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Apple is expected to cross $1,000 in its next edition of the iPhone–will consumers be willing to pay the extra money? We reached out for their responses, on #TalkingTech.

LOS ANGELES — It’s a fact that iPhones have gotten more expensive every year, now topping off at a whopping $969 for an iPhone 7 Plus with 256 GB of storage.

So the 10th anniversary iPhone, the next model, expected to be massively re-designed and packed with state-of-the-art technology, could sell for as much as $1,200 to $1,400, according to some estimates. At which point you’ve got to wonder, will people actually pay that kind of money for an iPhone?

Yes, and happily, reports Tim Bajarin, an Apple analyst and president of Creative Strategies. “It will fly off the shelves.”

First reason, the bragging rights: Bajarin expects the 10th anniversary edition to have an OLED screen (brighter, more colorful), a bigger, thinner body, the best (new and improved) smartphone camera and more graphics and computing power.

It’s the extra cost of the bigger, OLED screen, plus expanded storage, that could push the top of the line iPhone to the $1,200 to $1,400 range, he says. Apple is also expected to update the current iPhone 7 and 7 Plus models with similar size bodies and new features.

Of course, many people opt for the smaller, lighter versions — the least storage, and the non-Plus model. For instance, the smaller, 4.7-inch iPhone 7, with 32 GB of storage, is $649 — $320 less than the biggest, most fully loaded current iPhone.

And if you ponder the thought, why not charge more for the ultra-premium model? Apple has a new computer coming out later this year that will sell for $5,000. Hotel rooms  that used to cost $100 are now $200 and up. Many people drop $100,000 on Tesla cars when $20,000 Toyota Corollas run just fine.

Unlike all of those, we live with our iPhones. We wake up with them, we spend more time with them than our own families, we put them by our bed at night. A new iPhone for roughly $4 a day for the first year?

A case could be made.

We went out and asked consumers if they were ready to step up and were surprised that we actually got as many yeahs as we got nays.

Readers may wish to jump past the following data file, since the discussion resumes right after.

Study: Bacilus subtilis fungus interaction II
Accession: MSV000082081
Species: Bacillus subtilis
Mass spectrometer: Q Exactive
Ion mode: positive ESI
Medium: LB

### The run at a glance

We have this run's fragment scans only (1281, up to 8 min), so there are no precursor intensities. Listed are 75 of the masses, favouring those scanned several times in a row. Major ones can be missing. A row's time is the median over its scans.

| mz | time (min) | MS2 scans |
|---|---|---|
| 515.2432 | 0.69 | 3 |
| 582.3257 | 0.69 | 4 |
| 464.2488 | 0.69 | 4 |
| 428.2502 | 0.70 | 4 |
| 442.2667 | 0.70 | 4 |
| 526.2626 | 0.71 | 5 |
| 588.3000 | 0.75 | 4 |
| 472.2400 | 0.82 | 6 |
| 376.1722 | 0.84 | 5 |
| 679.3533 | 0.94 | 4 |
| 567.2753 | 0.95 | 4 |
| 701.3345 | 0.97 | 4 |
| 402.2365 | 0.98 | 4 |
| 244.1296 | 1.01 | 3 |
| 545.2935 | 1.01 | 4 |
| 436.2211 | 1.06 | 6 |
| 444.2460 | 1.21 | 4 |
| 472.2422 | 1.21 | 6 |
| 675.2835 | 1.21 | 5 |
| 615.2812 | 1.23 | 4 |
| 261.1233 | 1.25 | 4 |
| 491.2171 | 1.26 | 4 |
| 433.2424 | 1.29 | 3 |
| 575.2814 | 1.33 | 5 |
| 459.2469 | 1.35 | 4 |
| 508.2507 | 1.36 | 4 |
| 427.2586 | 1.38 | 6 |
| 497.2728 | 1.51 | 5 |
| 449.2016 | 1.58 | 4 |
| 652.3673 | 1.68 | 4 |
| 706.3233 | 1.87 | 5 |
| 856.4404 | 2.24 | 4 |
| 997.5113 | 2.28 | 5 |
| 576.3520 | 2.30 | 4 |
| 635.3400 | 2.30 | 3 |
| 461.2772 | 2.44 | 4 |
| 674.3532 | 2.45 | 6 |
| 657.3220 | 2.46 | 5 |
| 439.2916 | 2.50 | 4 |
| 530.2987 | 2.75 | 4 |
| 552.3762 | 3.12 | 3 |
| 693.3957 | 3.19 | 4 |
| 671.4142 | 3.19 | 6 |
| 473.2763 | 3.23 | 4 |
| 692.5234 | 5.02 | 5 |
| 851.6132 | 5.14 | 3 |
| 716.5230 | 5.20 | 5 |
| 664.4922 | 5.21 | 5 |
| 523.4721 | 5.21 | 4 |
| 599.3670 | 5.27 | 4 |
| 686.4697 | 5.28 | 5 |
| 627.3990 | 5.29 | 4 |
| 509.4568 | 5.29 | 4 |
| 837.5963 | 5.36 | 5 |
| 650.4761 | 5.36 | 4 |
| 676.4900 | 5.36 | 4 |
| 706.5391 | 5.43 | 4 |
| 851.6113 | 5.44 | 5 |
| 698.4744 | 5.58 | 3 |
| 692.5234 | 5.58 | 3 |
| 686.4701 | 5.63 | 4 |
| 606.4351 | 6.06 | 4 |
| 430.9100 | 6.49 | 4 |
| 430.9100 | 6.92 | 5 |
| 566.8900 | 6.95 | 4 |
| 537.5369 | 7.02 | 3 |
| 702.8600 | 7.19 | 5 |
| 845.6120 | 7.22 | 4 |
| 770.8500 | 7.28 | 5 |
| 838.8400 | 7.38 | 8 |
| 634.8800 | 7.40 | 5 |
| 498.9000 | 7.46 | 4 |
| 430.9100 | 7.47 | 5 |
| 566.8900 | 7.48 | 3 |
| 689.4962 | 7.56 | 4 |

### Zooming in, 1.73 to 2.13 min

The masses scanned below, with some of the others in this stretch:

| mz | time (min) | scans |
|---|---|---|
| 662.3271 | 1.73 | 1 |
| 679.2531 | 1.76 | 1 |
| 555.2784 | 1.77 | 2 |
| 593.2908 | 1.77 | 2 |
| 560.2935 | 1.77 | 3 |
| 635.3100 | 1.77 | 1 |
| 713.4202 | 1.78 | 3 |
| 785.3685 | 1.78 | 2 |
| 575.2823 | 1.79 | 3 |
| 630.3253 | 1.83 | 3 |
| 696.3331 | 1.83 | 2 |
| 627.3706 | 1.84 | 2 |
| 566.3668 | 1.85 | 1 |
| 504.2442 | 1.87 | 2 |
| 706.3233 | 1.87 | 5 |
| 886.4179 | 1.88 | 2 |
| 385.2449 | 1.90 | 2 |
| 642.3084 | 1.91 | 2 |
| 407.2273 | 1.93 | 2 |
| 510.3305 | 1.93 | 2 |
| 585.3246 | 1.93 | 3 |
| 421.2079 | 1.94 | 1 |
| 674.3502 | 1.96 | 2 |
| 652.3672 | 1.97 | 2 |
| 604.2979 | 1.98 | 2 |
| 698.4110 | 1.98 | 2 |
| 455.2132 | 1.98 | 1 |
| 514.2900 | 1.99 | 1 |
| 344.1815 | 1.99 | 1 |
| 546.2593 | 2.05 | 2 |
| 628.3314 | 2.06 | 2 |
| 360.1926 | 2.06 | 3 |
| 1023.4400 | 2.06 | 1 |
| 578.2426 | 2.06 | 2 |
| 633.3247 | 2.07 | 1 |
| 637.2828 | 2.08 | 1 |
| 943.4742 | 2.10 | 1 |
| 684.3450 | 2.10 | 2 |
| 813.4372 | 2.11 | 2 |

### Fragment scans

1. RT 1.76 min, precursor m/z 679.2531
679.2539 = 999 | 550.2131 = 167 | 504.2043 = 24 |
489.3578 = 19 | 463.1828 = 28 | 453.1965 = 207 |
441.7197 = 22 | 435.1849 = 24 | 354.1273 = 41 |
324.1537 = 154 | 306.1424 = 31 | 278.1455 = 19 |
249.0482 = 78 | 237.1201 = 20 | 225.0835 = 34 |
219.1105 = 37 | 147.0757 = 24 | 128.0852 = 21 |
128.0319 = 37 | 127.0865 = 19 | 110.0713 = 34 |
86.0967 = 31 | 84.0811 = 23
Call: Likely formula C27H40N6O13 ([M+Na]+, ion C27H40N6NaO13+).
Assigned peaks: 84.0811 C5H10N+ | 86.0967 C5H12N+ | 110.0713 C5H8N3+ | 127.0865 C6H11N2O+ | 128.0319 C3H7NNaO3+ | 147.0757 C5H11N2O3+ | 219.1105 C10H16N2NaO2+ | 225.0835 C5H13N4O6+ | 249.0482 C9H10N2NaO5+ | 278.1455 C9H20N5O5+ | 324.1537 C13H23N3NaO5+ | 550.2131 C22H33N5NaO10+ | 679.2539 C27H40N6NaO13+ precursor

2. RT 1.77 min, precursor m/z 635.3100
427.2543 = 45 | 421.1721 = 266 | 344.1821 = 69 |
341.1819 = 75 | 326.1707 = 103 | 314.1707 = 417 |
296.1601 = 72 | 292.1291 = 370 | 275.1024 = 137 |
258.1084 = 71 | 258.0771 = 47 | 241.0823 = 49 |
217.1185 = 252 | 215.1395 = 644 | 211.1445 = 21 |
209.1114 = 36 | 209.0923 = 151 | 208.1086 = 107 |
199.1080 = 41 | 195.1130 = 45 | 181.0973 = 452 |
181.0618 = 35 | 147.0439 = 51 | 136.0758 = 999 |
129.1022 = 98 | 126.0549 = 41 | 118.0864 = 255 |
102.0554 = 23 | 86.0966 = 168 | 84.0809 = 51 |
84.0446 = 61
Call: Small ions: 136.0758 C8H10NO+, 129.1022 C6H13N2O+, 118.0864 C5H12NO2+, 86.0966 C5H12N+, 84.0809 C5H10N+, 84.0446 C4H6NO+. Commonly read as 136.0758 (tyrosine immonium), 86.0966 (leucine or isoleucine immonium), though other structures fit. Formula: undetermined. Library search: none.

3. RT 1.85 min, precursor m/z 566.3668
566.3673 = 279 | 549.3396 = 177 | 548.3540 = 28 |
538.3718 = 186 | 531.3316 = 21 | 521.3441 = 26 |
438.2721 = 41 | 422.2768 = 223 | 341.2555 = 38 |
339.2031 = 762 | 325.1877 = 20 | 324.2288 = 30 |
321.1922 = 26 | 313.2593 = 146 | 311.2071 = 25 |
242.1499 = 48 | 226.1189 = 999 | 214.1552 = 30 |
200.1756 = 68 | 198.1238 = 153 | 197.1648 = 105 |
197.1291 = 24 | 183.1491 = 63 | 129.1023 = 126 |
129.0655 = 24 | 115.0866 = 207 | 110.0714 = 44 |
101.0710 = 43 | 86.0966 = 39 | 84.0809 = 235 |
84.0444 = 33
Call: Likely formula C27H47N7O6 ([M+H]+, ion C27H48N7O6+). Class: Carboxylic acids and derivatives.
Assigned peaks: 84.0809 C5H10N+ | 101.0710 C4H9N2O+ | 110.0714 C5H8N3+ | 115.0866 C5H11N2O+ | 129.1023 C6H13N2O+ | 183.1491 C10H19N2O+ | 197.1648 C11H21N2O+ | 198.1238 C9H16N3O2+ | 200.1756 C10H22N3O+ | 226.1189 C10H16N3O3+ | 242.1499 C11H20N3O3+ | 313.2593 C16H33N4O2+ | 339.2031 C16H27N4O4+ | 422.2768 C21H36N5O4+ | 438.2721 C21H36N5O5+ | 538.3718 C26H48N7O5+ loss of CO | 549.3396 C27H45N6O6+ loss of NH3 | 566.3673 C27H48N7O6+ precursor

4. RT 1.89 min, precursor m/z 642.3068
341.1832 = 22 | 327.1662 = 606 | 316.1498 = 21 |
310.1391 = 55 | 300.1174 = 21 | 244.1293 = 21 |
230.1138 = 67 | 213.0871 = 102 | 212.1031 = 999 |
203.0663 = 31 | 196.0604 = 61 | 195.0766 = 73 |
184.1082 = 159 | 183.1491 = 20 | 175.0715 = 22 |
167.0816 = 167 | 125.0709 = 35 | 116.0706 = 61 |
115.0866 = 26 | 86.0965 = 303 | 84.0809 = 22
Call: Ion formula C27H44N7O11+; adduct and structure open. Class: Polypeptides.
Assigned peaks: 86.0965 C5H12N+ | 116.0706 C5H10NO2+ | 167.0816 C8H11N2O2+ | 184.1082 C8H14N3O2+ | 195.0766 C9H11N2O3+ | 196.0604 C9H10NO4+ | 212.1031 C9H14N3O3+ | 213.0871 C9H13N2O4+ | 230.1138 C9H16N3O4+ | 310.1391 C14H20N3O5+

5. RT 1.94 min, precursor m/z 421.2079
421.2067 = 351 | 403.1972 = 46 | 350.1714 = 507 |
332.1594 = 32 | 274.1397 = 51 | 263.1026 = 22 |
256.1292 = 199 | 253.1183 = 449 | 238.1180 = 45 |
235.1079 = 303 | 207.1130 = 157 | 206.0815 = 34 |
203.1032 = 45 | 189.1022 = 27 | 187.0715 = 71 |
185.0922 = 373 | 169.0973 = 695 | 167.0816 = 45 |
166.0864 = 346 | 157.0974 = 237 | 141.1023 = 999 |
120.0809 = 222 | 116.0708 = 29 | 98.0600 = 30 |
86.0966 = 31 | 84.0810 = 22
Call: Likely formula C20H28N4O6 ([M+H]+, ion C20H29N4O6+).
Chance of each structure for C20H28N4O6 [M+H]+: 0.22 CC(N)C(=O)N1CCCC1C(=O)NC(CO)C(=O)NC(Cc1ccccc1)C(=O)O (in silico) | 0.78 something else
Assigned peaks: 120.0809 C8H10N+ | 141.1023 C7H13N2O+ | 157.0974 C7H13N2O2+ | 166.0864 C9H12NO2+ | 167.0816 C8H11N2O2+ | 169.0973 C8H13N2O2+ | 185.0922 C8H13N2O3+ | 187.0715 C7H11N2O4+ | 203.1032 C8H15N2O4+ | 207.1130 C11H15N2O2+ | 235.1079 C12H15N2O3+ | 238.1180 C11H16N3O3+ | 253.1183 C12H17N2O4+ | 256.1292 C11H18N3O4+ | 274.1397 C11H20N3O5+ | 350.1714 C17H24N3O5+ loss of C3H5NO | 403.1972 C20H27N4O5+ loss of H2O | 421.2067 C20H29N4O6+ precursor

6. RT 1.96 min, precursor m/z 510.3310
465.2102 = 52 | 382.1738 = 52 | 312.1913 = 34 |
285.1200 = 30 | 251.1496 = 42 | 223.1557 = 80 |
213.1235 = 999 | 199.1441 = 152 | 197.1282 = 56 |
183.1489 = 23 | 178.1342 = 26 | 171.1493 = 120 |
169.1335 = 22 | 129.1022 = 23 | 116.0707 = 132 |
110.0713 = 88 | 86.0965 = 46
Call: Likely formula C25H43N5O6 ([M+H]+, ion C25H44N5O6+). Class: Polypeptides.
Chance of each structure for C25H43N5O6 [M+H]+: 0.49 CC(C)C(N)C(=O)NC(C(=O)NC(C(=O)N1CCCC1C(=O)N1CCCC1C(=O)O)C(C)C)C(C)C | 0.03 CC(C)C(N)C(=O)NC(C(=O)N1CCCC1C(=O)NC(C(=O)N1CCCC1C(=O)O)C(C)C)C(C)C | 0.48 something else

“Absolutely,” said Ben Sugarman, a bookkeeper in Los Angeles. “It’s worth it.” 

“People will come up to me and say, `Wow, I want that new iPhone—and you’ve got it.”

Josh Srinka, who works in insurance, said he was “committed” to buying one, and upgrading from his iPhone 6. “As technology evolves, everything gets more expensive. The iPhone is an integral part of my life. You walk around with a computer in your pocket.”

But student Mayra Alvarado is in the “never” camp. “No way—too expensive,” she says. “It’s just not worth it.”

The first iPhone sold for $599 in 2007, then $399, and eventually we started getting used to subsidized pricing from the wireless carriers that resulted in a price tag of $200 for a two-year contract. This masked the real price of the handset, which was factored into monthly wireless payments.

Now, even though many carriers offer leasing deals, the base price of the iPhones is steep—the 7 starts at $769, while the previous edition is available starting at $699. (Rival phones like the Samsung Galaxy S series or Google’s Pixel aren’t cheap either—the loaded Pixel XL is $869 and the top of the line Galaxy S8+ is $824.) 

“Early adopters are always willing to spend more, to be first,” says Bajarin. “In Apple’s defense, the costs of materials will be high, so this needs to be priced as a premium. And remember, whatever Apple does, regardless of price, they’ll sell out every one they make, and be backordered.”

The new iPhone is expected to be introduced in September, at a splashy event in the San Francisco area.